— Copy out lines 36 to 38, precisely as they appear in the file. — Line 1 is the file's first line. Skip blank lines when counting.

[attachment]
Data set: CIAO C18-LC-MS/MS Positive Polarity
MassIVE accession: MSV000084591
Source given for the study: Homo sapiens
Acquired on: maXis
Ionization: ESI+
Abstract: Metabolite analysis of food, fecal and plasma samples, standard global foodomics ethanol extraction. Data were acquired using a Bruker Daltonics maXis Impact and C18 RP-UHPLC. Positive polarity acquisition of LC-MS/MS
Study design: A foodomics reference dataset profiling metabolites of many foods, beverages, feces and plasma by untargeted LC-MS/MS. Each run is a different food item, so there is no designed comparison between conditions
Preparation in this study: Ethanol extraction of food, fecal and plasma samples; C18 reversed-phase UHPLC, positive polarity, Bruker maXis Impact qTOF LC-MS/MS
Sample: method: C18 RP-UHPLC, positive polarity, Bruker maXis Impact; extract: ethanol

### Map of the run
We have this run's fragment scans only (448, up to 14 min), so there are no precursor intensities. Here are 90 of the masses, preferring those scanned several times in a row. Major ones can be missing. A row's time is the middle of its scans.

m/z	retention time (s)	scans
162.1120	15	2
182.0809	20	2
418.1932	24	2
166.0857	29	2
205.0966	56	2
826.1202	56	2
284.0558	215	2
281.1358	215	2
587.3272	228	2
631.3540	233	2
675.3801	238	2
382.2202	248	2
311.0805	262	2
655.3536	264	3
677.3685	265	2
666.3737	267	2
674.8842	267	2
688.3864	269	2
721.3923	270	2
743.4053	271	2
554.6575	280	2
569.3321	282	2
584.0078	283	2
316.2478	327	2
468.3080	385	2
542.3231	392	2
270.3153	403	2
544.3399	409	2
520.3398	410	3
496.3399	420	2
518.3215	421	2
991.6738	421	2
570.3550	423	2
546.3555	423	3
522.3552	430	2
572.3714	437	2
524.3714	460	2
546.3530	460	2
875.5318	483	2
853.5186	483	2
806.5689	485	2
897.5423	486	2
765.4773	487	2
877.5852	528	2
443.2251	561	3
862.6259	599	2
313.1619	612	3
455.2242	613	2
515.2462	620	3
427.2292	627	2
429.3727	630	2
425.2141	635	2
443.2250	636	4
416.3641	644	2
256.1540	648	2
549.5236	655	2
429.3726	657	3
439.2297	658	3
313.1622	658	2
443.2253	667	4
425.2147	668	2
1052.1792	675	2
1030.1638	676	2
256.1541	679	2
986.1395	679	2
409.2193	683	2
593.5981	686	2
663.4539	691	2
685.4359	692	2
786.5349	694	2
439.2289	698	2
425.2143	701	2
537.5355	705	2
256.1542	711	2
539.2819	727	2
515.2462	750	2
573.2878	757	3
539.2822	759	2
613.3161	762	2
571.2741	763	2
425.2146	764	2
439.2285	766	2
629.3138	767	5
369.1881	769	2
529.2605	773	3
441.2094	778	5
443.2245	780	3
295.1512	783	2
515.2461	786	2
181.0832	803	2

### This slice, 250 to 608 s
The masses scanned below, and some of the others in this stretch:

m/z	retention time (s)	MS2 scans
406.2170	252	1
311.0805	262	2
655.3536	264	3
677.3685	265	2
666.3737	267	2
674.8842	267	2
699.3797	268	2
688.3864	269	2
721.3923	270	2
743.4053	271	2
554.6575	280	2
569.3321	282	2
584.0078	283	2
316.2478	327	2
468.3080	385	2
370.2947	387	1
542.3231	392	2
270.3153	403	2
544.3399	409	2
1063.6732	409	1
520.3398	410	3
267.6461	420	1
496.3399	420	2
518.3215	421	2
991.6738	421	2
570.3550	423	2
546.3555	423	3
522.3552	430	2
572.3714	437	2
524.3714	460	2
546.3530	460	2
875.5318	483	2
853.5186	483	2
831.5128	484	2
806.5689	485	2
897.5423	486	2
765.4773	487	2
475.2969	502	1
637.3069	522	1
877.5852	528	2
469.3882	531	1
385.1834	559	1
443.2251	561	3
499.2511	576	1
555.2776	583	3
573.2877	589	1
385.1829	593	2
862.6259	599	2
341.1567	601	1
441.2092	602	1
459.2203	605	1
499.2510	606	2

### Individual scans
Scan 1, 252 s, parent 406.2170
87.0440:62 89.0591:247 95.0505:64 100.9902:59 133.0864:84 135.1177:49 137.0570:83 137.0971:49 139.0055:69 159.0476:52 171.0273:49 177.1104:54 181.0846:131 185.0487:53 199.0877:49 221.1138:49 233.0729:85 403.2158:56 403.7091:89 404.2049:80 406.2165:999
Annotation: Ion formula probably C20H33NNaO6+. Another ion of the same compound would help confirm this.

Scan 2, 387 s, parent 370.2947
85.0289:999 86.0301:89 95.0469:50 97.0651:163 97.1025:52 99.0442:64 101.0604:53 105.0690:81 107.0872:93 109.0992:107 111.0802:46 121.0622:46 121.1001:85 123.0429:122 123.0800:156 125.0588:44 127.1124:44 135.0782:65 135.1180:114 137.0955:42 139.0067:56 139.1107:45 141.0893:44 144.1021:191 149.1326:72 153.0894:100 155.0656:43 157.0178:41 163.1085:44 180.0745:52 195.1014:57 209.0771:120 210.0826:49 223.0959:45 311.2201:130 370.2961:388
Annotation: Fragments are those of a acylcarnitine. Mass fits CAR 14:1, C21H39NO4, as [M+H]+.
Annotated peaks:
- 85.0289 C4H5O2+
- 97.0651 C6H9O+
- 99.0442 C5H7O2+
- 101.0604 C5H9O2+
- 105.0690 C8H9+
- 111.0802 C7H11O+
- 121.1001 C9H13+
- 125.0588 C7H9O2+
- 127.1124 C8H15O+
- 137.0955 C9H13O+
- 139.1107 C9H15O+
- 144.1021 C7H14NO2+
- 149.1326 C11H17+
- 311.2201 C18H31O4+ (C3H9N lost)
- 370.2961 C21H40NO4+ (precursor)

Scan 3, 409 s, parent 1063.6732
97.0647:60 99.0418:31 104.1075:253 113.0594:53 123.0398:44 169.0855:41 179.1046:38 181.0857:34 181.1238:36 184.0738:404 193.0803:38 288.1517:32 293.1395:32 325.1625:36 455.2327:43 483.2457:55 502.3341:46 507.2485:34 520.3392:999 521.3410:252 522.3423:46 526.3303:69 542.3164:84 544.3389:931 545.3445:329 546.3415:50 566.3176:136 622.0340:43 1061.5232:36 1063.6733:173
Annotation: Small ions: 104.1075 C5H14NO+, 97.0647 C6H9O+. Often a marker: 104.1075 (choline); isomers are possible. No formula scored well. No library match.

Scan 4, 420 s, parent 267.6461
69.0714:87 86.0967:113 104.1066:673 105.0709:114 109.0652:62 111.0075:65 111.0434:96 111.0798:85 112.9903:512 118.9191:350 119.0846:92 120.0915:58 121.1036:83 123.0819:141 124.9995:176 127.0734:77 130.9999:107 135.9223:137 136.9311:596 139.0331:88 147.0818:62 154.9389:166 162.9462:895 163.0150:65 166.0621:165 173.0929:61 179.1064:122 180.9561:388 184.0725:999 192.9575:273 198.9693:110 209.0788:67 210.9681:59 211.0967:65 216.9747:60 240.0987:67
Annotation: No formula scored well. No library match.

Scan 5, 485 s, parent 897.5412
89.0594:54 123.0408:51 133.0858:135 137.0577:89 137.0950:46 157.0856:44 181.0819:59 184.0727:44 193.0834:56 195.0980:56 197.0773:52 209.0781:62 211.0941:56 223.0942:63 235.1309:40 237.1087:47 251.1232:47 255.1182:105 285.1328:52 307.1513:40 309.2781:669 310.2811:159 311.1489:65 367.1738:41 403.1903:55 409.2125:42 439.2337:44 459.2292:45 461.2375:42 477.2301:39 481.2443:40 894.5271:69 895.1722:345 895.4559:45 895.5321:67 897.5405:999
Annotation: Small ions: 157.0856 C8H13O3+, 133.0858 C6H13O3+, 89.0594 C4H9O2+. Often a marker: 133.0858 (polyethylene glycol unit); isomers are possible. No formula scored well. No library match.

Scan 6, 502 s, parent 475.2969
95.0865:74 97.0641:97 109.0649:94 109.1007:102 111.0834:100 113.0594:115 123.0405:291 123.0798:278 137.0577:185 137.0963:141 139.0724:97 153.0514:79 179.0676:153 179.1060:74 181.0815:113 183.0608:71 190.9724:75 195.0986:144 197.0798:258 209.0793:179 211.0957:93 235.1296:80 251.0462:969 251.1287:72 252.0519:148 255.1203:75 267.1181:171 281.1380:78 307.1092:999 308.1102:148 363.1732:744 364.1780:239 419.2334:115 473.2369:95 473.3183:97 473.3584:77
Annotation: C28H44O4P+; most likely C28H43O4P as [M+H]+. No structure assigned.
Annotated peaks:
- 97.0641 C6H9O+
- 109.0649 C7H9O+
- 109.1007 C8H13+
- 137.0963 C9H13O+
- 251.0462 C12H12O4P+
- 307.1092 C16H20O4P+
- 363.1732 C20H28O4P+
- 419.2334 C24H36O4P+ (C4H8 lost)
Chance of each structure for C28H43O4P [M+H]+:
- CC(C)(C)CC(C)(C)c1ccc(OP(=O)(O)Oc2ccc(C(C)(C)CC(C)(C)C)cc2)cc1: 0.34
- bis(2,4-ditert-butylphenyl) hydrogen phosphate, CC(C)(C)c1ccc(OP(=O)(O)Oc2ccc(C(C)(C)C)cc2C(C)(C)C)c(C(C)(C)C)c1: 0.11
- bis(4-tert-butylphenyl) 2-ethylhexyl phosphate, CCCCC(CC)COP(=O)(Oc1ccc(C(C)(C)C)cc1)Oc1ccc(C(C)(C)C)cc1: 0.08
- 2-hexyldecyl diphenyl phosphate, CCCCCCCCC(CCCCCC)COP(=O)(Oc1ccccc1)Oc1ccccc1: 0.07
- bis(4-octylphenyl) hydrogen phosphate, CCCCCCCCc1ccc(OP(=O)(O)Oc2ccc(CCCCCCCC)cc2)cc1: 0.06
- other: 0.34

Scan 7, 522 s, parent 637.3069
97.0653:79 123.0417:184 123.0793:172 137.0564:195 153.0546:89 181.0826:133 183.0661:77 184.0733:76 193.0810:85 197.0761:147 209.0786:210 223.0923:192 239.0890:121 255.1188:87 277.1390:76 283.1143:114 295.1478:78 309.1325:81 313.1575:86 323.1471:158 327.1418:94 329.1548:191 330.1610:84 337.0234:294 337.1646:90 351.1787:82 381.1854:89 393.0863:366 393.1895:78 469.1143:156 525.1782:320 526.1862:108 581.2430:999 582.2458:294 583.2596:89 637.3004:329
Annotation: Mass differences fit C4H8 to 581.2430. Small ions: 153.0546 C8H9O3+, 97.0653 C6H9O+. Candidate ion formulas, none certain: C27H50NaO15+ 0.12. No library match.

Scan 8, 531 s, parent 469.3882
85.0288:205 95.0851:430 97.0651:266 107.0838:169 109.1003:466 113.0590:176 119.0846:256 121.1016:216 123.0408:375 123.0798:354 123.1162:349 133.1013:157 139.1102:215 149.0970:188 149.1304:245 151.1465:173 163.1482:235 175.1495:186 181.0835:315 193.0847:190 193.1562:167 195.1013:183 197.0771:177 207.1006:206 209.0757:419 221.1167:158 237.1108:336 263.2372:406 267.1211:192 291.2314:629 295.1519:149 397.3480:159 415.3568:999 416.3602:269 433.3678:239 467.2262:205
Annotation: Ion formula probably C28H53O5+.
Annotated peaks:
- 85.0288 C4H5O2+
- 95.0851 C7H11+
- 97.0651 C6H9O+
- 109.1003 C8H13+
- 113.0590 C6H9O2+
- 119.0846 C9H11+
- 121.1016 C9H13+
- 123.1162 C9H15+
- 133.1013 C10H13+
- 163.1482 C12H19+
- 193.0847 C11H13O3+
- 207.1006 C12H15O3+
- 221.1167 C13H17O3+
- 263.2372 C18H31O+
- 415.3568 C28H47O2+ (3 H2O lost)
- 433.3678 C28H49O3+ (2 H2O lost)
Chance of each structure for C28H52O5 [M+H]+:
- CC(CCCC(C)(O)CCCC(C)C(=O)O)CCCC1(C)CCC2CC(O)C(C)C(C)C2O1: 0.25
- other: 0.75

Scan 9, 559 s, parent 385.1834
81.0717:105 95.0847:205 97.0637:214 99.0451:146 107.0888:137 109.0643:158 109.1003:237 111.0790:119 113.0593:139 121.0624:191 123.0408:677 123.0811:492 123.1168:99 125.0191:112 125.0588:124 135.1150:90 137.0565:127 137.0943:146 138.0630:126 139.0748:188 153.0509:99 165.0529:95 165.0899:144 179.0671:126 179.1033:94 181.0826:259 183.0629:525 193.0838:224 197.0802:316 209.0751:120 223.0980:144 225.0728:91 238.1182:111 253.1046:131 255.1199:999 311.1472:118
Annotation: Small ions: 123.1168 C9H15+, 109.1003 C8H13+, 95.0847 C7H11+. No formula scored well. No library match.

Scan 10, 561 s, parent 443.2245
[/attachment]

316.2478	327	2
468.3080	385	2
542.3231	392	2